LaDainian Tomlinson
refer to caption
Tomlinson in 2017
Los Angeles Chargers
Position:Running back (as player)
Special assistant (currently)
Personal information
Born: (1979-06-23) June 23, 1979 (age 43)
Rosebud, Texas
Height:5 ft 10 in (1.78 m)
Weight:215 lb (98 kg)
Career information
High school:University (Waco, Texas)
College:TCU (1997–2000)
NFL Draft:2001 / Round: 1 / Pick: 5
Career history
As a player:
As an executive:
Career highlights and awards
NFL records
  • Most rushing touchdowns in a season: 28 (2006)
  • Most touchdowns from scrimmage in a season: 31 (2006)
  • Most consecutive games with a touchdown: 18 (tied)
  • Most points scored in a single season: 186 (2006)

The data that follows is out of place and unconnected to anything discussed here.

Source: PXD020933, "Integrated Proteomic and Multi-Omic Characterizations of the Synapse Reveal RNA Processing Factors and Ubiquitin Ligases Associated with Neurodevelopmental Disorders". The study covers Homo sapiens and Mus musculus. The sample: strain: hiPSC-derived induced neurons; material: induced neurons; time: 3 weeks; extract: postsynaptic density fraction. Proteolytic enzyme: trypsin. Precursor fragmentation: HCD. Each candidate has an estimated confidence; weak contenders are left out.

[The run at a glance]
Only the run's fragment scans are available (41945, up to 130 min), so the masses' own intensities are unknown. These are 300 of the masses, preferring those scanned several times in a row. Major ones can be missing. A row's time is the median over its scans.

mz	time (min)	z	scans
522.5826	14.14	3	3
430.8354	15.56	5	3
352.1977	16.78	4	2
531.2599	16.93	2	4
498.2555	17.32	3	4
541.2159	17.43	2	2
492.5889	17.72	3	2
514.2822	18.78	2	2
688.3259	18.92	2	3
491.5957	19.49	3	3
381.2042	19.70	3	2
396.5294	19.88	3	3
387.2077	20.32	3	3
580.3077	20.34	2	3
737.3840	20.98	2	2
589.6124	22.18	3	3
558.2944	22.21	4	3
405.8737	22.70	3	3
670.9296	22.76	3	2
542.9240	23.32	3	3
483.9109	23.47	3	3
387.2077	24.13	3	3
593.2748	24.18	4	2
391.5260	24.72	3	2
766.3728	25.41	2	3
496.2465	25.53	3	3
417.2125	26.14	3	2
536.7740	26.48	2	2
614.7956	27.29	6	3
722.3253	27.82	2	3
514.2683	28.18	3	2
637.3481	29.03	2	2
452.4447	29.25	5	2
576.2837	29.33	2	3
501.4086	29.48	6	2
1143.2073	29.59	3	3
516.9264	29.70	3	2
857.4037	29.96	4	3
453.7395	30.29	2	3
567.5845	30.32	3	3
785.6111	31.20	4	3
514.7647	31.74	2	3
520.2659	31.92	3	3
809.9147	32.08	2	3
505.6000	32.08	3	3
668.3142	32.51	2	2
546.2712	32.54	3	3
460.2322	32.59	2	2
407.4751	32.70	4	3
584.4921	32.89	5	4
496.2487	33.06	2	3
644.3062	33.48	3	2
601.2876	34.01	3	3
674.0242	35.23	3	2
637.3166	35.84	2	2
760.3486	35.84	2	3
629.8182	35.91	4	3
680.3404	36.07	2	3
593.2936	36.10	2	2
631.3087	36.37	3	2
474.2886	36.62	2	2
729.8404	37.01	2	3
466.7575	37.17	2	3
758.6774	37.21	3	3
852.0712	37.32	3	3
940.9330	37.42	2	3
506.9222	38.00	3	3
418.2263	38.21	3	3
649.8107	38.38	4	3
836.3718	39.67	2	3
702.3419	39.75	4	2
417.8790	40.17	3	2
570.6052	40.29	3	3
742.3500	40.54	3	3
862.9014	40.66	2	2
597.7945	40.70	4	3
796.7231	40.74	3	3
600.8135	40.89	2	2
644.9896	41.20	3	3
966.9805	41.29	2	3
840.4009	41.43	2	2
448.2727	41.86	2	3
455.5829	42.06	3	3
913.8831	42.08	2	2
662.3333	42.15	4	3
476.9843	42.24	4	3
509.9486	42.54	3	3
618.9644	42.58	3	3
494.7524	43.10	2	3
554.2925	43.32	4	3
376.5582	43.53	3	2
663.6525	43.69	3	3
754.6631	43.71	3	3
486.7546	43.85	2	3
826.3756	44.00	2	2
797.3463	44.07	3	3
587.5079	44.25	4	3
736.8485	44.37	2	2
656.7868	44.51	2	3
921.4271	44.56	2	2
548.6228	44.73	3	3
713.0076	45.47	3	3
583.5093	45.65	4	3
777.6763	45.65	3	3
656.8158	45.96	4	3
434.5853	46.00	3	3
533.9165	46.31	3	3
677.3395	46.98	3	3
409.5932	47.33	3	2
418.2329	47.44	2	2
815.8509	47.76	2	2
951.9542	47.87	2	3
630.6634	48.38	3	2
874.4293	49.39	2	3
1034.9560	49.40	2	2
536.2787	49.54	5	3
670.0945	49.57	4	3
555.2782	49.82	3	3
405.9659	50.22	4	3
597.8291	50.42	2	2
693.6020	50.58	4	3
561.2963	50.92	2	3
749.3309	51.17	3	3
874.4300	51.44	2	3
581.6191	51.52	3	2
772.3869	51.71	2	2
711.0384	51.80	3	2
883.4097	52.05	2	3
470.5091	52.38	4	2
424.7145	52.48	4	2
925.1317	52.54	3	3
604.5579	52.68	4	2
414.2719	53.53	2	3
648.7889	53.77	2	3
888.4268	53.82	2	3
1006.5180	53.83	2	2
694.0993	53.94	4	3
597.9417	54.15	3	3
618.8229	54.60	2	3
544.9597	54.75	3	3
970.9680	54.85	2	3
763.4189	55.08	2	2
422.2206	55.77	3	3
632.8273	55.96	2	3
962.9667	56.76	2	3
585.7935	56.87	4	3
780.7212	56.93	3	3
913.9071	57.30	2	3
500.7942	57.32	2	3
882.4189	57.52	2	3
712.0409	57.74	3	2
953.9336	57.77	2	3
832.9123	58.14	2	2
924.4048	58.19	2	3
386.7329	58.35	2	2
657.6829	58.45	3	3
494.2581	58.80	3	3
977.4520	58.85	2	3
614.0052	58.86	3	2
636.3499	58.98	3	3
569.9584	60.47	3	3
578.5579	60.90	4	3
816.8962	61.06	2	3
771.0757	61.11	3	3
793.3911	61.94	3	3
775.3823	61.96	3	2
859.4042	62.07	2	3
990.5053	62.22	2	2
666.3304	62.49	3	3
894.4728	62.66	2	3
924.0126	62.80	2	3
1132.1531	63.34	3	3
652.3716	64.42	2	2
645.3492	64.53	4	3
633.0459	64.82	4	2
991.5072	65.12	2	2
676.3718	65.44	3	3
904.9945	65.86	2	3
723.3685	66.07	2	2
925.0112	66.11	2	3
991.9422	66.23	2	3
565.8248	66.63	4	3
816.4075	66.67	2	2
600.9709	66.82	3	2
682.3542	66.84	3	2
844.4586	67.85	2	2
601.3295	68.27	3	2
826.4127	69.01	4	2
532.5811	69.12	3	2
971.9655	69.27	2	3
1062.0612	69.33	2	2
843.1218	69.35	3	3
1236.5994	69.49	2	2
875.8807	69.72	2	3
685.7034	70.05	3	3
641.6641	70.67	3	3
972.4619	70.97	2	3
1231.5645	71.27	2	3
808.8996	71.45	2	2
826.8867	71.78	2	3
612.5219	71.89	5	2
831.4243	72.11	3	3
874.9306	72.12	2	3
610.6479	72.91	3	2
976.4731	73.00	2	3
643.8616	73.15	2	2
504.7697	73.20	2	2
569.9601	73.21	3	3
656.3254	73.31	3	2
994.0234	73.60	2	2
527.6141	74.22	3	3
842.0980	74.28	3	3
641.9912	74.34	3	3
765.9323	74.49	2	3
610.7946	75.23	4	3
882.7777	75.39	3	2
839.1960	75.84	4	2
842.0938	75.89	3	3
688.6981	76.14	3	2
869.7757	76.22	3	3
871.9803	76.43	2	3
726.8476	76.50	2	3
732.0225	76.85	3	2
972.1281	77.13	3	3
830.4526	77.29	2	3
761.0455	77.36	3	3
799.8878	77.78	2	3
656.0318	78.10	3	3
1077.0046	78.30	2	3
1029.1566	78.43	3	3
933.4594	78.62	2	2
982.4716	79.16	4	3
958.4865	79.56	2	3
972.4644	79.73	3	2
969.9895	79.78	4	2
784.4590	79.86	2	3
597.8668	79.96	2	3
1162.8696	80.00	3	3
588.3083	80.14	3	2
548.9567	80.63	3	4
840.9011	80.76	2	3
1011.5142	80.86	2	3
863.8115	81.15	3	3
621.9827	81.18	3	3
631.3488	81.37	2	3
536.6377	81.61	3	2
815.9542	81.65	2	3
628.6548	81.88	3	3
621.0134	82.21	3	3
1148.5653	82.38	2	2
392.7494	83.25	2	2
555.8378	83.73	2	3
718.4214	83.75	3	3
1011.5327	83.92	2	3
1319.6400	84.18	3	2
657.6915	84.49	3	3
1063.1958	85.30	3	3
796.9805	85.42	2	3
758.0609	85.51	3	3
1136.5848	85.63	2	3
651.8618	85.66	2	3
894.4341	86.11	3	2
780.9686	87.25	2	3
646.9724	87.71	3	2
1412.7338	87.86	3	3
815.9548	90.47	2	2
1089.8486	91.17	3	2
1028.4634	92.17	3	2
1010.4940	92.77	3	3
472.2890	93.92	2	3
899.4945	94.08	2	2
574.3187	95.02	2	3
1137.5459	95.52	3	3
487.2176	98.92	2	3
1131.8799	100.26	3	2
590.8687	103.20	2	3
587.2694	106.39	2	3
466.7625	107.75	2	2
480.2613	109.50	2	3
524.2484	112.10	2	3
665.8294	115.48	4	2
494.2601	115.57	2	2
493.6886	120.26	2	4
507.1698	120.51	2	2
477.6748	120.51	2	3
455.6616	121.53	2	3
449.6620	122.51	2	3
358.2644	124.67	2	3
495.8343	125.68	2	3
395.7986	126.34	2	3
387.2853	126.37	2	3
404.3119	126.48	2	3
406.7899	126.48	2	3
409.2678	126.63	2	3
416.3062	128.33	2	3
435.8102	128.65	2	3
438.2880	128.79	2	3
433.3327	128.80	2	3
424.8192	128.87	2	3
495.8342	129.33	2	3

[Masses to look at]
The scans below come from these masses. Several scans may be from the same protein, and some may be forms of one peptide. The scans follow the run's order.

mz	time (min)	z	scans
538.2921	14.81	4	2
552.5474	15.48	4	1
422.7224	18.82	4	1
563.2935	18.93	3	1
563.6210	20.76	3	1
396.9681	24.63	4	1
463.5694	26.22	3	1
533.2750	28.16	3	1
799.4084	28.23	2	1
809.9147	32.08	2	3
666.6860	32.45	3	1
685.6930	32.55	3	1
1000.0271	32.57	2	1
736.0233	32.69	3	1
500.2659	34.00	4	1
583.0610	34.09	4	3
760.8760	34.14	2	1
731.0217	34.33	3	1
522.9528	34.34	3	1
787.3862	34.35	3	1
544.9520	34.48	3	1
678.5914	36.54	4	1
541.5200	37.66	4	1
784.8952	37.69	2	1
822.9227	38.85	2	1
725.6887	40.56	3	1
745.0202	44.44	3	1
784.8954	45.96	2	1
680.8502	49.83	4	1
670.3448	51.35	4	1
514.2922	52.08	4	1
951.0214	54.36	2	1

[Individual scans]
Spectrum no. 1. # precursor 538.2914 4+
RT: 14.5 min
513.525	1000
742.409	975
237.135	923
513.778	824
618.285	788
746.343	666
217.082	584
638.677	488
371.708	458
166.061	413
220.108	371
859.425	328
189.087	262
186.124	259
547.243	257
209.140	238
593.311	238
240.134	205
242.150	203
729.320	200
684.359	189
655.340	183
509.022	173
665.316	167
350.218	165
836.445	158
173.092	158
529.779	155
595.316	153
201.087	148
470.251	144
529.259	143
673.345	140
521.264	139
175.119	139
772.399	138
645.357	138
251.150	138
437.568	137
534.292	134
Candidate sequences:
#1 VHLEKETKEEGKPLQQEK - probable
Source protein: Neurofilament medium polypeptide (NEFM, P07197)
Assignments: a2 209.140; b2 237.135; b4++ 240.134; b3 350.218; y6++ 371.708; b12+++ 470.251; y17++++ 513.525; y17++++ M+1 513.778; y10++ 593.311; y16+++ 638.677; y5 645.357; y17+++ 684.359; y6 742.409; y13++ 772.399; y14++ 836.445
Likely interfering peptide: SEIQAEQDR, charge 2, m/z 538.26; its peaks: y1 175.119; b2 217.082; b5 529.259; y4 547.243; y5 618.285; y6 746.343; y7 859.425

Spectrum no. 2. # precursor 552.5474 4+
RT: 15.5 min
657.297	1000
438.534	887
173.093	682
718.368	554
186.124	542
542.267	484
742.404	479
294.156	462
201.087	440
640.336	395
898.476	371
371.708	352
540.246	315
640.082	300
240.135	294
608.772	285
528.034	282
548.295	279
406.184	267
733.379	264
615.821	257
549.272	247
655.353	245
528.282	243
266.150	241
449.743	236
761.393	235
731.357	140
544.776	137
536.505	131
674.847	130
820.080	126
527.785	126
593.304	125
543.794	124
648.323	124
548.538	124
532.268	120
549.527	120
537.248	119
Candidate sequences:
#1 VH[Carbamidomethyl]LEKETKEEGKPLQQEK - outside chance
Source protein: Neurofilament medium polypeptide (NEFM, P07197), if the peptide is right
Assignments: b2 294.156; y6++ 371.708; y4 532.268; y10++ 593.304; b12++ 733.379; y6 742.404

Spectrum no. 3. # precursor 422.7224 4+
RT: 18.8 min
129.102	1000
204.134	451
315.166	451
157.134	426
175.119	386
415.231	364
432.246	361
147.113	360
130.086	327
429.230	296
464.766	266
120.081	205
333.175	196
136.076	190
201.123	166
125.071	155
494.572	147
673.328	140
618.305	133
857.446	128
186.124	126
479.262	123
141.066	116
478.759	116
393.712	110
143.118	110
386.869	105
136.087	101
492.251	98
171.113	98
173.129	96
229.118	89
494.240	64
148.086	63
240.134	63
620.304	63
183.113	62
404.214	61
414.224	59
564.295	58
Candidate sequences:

Career NFL statistics
Rushing yards:13,684
Yards per carry:4.3
Rushing touchdowns:145
Receptions:624
Receiving yards:4,772
Receiving touchdowns:17
Passing yards:143
Passing touchdowns:7
Player stats at NFL.com · PFR

LaDainian Tarshane Tomlinson (born June 23, 1979) is an American former professional football player who was a running back in the National Football League (NFL) for 11 seasons. He is widely considered to be one of the greatest running backs of all time. After a successful college career with the TCU Horned Frogs, the San Diego Chargers selected him as the fifth overall pick in the 2001 NFL Draft. He spent nine years with the Chargers, earning five Pro Bowl appearances, three Associated Press first-team All-Pro nominations, and two NFL rushing titles. Tomlinson was also voted NFL MVP in 2006 after breaking the record for touchdowns in a single season. He played two further seasons with the New York Jets, before retiring without having reached a Super Bowl.